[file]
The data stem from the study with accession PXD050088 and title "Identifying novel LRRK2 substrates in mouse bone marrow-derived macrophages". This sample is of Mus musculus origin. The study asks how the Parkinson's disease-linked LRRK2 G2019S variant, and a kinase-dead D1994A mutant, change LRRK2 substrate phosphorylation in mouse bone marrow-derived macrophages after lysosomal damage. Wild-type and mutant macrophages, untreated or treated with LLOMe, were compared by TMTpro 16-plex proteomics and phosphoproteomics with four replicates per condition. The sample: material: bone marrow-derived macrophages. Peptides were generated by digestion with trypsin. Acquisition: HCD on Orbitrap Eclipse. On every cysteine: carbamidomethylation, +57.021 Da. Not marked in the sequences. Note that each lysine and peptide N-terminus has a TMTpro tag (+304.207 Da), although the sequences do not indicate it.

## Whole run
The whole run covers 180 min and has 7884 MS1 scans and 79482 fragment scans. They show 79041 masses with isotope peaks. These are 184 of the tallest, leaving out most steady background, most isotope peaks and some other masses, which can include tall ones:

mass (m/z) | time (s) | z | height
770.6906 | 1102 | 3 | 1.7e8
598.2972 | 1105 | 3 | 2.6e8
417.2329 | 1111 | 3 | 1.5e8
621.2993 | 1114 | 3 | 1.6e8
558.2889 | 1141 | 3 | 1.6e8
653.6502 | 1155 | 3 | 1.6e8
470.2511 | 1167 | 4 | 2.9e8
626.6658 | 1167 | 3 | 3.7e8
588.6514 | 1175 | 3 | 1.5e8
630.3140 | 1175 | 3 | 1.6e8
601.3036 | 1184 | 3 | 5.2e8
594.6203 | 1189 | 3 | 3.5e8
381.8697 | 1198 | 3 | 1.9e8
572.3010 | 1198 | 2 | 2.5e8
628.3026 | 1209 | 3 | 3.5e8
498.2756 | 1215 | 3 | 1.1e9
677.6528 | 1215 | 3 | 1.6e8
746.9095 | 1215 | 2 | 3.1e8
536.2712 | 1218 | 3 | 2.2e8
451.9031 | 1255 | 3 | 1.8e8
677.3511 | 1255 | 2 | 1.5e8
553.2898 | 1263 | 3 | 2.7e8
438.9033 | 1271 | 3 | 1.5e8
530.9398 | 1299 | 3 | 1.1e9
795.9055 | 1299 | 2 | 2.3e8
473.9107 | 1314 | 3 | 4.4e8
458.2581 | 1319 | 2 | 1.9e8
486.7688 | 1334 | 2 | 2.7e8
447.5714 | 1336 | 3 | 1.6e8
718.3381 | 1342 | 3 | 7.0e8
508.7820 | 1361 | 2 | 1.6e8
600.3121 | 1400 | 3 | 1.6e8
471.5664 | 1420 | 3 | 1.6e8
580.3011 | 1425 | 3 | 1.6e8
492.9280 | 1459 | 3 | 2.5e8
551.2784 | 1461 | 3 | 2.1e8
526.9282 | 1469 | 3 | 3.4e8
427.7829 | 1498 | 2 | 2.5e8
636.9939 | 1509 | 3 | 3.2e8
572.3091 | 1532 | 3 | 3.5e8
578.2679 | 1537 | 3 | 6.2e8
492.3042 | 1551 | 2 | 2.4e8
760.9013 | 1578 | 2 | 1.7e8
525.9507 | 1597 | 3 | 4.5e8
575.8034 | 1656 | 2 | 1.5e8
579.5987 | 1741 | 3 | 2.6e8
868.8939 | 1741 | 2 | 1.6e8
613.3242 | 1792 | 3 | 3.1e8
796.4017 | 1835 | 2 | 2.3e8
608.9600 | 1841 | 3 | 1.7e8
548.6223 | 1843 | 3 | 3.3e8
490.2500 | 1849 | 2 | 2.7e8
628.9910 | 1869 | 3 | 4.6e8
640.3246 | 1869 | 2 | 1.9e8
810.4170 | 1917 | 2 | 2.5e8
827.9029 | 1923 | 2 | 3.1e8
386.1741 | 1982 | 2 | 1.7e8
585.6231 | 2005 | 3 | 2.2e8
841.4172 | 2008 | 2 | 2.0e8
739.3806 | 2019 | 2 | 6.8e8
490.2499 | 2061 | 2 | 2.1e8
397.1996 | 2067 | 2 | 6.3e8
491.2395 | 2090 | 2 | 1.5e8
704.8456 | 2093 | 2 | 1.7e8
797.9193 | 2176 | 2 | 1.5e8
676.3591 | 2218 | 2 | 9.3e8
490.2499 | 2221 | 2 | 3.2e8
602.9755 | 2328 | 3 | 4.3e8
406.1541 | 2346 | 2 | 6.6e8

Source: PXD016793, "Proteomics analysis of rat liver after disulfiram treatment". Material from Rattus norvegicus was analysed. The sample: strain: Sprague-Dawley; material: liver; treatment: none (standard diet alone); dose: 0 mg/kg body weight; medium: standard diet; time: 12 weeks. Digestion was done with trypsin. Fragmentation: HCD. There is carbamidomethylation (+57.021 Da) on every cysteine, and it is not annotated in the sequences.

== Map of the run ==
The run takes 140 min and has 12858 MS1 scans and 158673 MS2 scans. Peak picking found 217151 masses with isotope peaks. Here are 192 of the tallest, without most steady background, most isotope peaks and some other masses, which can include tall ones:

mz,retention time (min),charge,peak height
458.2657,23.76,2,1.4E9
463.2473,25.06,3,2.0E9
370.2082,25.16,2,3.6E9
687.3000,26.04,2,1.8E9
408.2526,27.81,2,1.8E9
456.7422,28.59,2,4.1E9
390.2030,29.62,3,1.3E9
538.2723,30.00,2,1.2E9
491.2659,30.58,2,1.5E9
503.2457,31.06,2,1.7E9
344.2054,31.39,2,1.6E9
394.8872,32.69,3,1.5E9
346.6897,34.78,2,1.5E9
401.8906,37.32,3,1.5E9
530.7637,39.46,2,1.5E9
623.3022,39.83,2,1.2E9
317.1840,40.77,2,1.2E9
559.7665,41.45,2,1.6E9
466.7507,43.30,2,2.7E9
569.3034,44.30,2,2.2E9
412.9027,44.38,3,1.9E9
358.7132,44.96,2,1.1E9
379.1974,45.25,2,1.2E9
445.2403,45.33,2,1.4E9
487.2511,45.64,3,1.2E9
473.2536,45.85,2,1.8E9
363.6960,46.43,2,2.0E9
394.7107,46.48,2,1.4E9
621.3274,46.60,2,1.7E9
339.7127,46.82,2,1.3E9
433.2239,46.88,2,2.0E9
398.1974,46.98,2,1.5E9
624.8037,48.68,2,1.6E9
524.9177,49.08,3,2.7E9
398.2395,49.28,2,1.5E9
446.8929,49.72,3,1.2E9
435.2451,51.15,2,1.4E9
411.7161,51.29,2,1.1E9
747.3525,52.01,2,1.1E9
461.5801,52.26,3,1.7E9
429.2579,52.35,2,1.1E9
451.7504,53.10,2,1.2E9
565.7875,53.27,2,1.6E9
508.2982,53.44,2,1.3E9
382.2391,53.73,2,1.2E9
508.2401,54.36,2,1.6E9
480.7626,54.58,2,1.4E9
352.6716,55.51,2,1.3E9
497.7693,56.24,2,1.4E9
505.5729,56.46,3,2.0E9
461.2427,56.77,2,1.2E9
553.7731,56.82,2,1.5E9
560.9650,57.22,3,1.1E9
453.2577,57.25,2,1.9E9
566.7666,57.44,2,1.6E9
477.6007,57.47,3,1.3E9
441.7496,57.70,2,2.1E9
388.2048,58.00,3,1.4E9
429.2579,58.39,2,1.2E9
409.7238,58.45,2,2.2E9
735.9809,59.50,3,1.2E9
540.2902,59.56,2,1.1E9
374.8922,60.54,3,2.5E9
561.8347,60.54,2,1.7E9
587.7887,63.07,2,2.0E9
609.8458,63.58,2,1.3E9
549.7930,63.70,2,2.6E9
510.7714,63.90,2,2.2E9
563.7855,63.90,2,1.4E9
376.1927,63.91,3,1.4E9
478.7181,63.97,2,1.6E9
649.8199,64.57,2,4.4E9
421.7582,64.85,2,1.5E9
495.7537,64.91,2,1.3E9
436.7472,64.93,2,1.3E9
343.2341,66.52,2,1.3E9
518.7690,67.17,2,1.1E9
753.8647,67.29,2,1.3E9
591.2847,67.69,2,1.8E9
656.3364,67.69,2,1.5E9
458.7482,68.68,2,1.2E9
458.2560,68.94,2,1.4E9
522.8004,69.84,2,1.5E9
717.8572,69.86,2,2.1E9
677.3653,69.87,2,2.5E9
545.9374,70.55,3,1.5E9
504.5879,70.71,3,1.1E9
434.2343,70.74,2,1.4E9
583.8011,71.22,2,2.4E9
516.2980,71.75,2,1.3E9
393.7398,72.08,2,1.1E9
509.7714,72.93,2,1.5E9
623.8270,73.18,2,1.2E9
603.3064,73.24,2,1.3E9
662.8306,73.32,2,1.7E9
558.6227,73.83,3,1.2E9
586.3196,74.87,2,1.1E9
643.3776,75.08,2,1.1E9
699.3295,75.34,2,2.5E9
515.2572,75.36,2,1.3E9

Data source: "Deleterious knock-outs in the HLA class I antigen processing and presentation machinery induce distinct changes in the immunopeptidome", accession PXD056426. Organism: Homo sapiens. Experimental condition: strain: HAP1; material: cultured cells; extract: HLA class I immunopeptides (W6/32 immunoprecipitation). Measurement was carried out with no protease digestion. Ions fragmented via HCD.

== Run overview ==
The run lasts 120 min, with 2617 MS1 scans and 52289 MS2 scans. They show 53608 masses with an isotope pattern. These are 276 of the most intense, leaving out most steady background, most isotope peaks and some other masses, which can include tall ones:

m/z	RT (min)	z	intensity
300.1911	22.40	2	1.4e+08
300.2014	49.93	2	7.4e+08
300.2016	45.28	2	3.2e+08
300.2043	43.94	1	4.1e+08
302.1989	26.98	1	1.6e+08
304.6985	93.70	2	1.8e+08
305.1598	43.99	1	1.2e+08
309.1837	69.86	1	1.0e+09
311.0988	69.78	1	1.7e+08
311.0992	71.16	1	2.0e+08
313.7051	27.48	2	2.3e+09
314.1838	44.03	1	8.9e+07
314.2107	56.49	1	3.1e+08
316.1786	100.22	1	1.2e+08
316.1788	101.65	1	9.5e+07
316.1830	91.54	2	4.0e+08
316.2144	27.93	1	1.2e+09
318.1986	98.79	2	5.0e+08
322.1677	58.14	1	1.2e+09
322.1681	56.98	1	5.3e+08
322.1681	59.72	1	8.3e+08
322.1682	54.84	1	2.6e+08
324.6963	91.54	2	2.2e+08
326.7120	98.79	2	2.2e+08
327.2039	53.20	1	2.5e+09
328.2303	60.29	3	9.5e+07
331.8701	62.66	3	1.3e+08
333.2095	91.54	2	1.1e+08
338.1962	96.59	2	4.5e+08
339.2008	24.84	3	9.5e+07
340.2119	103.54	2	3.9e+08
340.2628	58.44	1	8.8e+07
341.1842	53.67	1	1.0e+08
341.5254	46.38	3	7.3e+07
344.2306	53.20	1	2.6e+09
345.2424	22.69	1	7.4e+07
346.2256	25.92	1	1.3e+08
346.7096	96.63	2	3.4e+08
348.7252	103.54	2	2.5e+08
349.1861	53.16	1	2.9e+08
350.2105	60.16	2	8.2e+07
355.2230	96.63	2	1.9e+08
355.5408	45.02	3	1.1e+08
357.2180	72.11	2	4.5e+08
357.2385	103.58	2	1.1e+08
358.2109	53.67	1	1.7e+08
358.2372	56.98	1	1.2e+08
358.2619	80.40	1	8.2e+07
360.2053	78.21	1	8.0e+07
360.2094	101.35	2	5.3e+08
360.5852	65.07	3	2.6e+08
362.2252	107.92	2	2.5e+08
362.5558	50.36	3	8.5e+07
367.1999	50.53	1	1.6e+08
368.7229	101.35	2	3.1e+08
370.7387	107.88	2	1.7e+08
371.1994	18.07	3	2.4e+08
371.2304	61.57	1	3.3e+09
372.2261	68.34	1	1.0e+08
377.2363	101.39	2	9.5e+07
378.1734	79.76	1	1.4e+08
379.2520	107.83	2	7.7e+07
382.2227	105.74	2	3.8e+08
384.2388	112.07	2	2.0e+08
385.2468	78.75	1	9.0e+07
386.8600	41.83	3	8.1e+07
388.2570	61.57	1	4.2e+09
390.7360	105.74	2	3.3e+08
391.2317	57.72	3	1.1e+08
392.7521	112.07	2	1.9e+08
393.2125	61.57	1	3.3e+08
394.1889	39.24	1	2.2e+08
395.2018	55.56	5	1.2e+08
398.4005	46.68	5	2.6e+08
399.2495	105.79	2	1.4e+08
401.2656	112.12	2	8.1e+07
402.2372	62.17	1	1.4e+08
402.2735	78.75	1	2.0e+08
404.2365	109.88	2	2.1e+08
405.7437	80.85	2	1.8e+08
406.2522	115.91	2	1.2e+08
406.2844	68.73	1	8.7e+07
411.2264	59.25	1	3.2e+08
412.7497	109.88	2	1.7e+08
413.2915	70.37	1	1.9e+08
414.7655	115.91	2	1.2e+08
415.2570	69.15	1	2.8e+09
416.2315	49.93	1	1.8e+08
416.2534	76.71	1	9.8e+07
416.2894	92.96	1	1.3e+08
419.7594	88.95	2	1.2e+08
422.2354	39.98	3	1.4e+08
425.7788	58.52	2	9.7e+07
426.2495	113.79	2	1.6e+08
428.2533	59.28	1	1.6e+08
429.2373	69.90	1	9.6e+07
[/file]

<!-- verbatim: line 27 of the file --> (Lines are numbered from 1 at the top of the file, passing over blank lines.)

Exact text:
438.9033 | 1271 | 3 | 1.5e8